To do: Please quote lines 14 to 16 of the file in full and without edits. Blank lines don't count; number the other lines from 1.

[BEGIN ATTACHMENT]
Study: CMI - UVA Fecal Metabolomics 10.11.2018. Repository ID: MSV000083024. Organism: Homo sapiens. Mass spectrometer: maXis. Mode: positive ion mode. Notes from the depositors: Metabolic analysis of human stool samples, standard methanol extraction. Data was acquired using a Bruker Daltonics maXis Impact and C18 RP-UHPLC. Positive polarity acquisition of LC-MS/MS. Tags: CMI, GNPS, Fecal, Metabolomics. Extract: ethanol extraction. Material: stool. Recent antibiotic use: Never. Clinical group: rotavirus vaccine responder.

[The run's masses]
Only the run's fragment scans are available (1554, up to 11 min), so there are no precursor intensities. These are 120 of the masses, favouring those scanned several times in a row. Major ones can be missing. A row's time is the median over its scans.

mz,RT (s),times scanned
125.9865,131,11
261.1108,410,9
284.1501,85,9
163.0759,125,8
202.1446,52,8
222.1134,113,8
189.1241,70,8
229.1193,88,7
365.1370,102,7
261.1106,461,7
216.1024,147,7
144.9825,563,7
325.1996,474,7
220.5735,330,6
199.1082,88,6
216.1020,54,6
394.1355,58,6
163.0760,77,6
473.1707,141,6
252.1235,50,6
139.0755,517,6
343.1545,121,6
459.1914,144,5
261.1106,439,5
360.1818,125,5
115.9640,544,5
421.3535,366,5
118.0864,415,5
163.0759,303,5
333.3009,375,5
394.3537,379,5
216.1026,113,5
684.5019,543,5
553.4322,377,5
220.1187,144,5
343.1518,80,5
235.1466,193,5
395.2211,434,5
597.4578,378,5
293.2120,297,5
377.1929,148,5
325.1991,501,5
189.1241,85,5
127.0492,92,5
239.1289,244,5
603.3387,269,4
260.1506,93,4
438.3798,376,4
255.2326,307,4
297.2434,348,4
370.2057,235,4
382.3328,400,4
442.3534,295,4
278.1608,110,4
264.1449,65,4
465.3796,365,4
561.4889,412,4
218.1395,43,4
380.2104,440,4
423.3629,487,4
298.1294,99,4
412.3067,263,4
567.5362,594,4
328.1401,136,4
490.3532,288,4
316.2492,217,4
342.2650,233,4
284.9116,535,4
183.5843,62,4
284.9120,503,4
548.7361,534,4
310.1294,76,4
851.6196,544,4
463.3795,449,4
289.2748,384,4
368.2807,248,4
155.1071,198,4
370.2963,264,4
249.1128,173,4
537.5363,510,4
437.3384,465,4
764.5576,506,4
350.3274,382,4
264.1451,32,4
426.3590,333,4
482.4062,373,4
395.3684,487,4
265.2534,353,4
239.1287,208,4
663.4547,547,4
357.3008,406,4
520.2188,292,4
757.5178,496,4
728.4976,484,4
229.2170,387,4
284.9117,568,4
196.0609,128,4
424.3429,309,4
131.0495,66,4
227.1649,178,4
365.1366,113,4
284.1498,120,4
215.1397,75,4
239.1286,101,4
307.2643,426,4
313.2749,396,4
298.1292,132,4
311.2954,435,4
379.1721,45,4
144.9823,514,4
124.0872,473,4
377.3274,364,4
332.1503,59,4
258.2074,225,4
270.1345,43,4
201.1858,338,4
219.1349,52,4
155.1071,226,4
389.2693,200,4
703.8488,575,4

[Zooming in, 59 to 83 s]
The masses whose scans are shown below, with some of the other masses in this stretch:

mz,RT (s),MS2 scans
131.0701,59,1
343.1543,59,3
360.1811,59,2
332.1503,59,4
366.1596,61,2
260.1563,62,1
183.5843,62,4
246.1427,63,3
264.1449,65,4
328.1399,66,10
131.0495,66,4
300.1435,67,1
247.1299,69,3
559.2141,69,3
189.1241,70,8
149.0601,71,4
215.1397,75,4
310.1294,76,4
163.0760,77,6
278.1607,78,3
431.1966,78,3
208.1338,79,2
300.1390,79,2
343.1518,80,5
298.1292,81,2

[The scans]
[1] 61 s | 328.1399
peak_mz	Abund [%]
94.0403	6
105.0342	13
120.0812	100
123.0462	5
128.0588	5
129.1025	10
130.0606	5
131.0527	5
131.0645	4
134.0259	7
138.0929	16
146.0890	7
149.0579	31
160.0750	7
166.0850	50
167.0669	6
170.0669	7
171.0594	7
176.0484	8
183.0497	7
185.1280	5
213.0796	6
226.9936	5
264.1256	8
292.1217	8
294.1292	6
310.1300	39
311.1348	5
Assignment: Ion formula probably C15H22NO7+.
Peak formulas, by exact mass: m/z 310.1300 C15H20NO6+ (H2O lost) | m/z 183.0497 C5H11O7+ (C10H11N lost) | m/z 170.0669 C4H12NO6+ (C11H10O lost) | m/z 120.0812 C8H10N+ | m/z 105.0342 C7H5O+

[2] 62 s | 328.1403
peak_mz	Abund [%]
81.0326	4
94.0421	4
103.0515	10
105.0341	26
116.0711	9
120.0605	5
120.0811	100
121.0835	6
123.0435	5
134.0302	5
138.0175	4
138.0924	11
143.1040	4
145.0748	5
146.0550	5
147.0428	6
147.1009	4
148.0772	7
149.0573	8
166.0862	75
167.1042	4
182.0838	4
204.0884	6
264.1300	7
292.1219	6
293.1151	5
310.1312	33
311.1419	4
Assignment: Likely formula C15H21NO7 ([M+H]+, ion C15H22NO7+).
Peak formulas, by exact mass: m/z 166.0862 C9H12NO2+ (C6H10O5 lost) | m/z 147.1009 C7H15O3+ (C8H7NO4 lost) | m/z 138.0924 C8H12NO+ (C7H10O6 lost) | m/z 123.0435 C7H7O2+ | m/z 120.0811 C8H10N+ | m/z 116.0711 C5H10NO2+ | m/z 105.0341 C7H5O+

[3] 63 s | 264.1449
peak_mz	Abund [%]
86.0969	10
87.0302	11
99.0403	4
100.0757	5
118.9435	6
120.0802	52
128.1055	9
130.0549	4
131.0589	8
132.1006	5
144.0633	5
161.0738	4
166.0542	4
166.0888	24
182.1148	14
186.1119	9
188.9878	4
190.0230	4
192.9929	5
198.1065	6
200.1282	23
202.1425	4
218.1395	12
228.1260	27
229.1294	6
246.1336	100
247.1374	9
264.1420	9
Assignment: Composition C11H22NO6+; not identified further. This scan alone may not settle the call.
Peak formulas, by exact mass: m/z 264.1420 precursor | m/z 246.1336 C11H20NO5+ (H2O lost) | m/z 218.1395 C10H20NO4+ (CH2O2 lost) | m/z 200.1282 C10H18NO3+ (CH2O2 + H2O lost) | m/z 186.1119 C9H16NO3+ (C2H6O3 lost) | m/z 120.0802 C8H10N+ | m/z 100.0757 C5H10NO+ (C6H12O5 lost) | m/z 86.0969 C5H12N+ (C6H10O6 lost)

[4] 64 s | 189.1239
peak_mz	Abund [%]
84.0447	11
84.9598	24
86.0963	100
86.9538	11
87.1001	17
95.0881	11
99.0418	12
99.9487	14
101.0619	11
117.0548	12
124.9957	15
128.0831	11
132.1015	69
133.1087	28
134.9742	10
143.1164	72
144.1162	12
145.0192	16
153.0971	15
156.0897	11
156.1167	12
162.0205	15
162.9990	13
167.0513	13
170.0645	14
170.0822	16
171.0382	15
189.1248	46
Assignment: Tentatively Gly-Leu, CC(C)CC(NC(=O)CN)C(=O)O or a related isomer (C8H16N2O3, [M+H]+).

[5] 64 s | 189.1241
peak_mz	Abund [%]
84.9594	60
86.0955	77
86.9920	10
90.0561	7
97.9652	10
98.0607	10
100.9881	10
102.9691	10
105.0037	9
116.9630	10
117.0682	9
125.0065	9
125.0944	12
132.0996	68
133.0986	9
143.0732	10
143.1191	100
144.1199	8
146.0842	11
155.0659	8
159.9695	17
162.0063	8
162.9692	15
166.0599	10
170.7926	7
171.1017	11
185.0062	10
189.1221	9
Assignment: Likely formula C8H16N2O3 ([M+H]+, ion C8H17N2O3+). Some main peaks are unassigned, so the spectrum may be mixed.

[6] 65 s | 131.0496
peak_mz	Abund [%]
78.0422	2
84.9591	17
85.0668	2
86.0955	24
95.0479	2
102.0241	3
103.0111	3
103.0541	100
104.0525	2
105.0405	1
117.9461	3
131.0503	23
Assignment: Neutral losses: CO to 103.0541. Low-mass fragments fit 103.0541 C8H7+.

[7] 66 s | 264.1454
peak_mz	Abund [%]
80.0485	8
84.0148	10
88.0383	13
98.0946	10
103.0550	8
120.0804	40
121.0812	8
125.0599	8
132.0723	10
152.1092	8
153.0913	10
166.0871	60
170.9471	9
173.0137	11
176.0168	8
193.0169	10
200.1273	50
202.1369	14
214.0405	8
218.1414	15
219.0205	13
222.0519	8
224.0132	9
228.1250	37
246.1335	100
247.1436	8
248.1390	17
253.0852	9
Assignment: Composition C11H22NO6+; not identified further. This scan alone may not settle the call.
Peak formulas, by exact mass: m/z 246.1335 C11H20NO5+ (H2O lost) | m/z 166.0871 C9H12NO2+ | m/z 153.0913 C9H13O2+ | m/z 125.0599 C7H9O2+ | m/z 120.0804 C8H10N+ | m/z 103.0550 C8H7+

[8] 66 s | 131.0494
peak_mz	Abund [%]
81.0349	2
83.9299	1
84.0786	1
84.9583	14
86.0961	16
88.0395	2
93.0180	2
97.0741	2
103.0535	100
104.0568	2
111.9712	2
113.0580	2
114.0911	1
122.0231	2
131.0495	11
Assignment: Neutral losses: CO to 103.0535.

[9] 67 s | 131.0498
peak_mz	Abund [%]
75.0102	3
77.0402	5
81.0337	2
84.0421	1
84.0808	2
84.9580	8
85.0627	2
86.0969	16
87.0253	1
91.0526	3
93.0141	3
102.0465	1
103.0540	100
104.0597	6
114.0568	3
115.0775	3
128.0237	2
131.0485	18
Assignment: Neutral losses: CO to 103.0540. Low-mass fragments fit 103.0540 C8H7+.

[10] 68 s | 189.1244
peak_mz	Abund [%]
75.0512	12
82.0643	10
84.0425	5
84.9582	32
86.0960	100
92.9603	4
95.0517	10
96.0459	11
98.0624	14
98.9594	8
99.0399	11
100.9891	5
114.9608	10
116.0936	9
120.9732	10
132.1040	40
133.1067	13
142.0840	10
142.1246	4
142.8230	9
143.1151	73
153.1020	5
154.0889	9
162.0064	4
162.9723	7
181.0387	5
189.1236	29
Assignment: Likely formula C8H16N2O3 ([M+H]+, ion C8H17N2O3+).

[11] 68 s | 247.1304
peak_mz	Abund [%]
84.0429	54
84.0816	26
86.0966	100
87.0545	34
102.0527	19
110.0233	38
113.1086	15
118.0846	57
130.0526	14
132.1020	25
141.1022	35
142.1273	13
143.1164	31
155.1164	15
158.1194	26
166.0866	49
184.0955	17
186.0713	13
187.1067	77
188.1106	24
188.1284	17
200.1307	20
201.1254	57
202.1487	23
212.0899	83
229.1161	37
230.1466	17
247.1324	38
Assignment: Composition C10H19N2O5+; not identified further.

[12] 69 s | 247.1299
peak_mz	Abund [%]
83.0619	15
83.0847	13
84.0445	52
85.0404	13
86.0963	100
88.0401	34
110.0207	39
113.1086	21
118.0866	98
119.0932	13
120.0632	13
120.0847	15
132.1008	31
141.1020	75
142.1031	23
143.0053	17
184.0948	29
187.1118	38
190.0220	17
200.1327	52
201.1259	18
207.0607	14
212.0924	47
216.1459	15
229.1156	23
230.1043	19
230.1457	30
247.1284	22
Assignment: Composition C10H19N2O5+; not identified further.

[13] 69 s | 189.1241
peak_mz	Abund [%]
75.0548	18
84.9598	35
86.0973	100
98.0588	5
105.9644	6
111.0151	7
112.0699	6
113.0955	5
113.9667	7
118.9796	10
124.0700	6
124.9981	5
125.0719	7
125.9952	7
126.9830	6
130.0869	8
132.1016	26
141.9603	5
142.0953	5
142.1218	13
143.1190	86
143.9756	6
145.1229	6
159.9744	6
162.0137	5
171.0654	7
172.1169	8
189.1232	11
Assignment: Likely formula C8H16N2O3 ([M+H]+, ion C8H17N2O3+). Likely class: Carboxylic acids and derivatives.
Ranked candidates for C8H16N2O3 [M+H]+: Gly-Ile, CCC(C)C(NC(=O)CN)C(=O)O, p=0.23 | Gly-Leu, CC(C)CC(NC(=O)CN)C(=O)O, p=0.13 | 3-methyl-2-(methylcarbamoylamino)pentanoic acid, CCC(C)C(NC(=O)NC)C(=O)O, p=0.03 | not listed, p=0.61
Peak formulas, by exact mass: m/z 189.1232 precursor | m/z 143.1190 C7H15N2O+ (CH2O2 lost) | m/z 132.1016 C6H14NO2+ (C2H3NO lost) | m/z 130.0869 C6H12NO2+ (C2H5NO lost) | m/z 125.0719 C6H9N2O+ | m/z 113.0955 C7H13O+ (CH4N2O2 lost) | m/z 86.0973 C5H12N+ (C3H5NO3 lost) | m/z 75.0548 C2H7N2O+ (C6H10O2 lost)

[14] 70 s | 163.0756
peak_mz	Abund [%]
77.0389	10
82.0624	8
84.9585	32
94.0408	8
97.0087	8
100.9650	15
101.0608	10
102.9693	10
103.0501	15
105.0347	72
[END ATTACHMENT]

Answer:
261.1106,461,7
216.1024,147,7
144.9825,563,7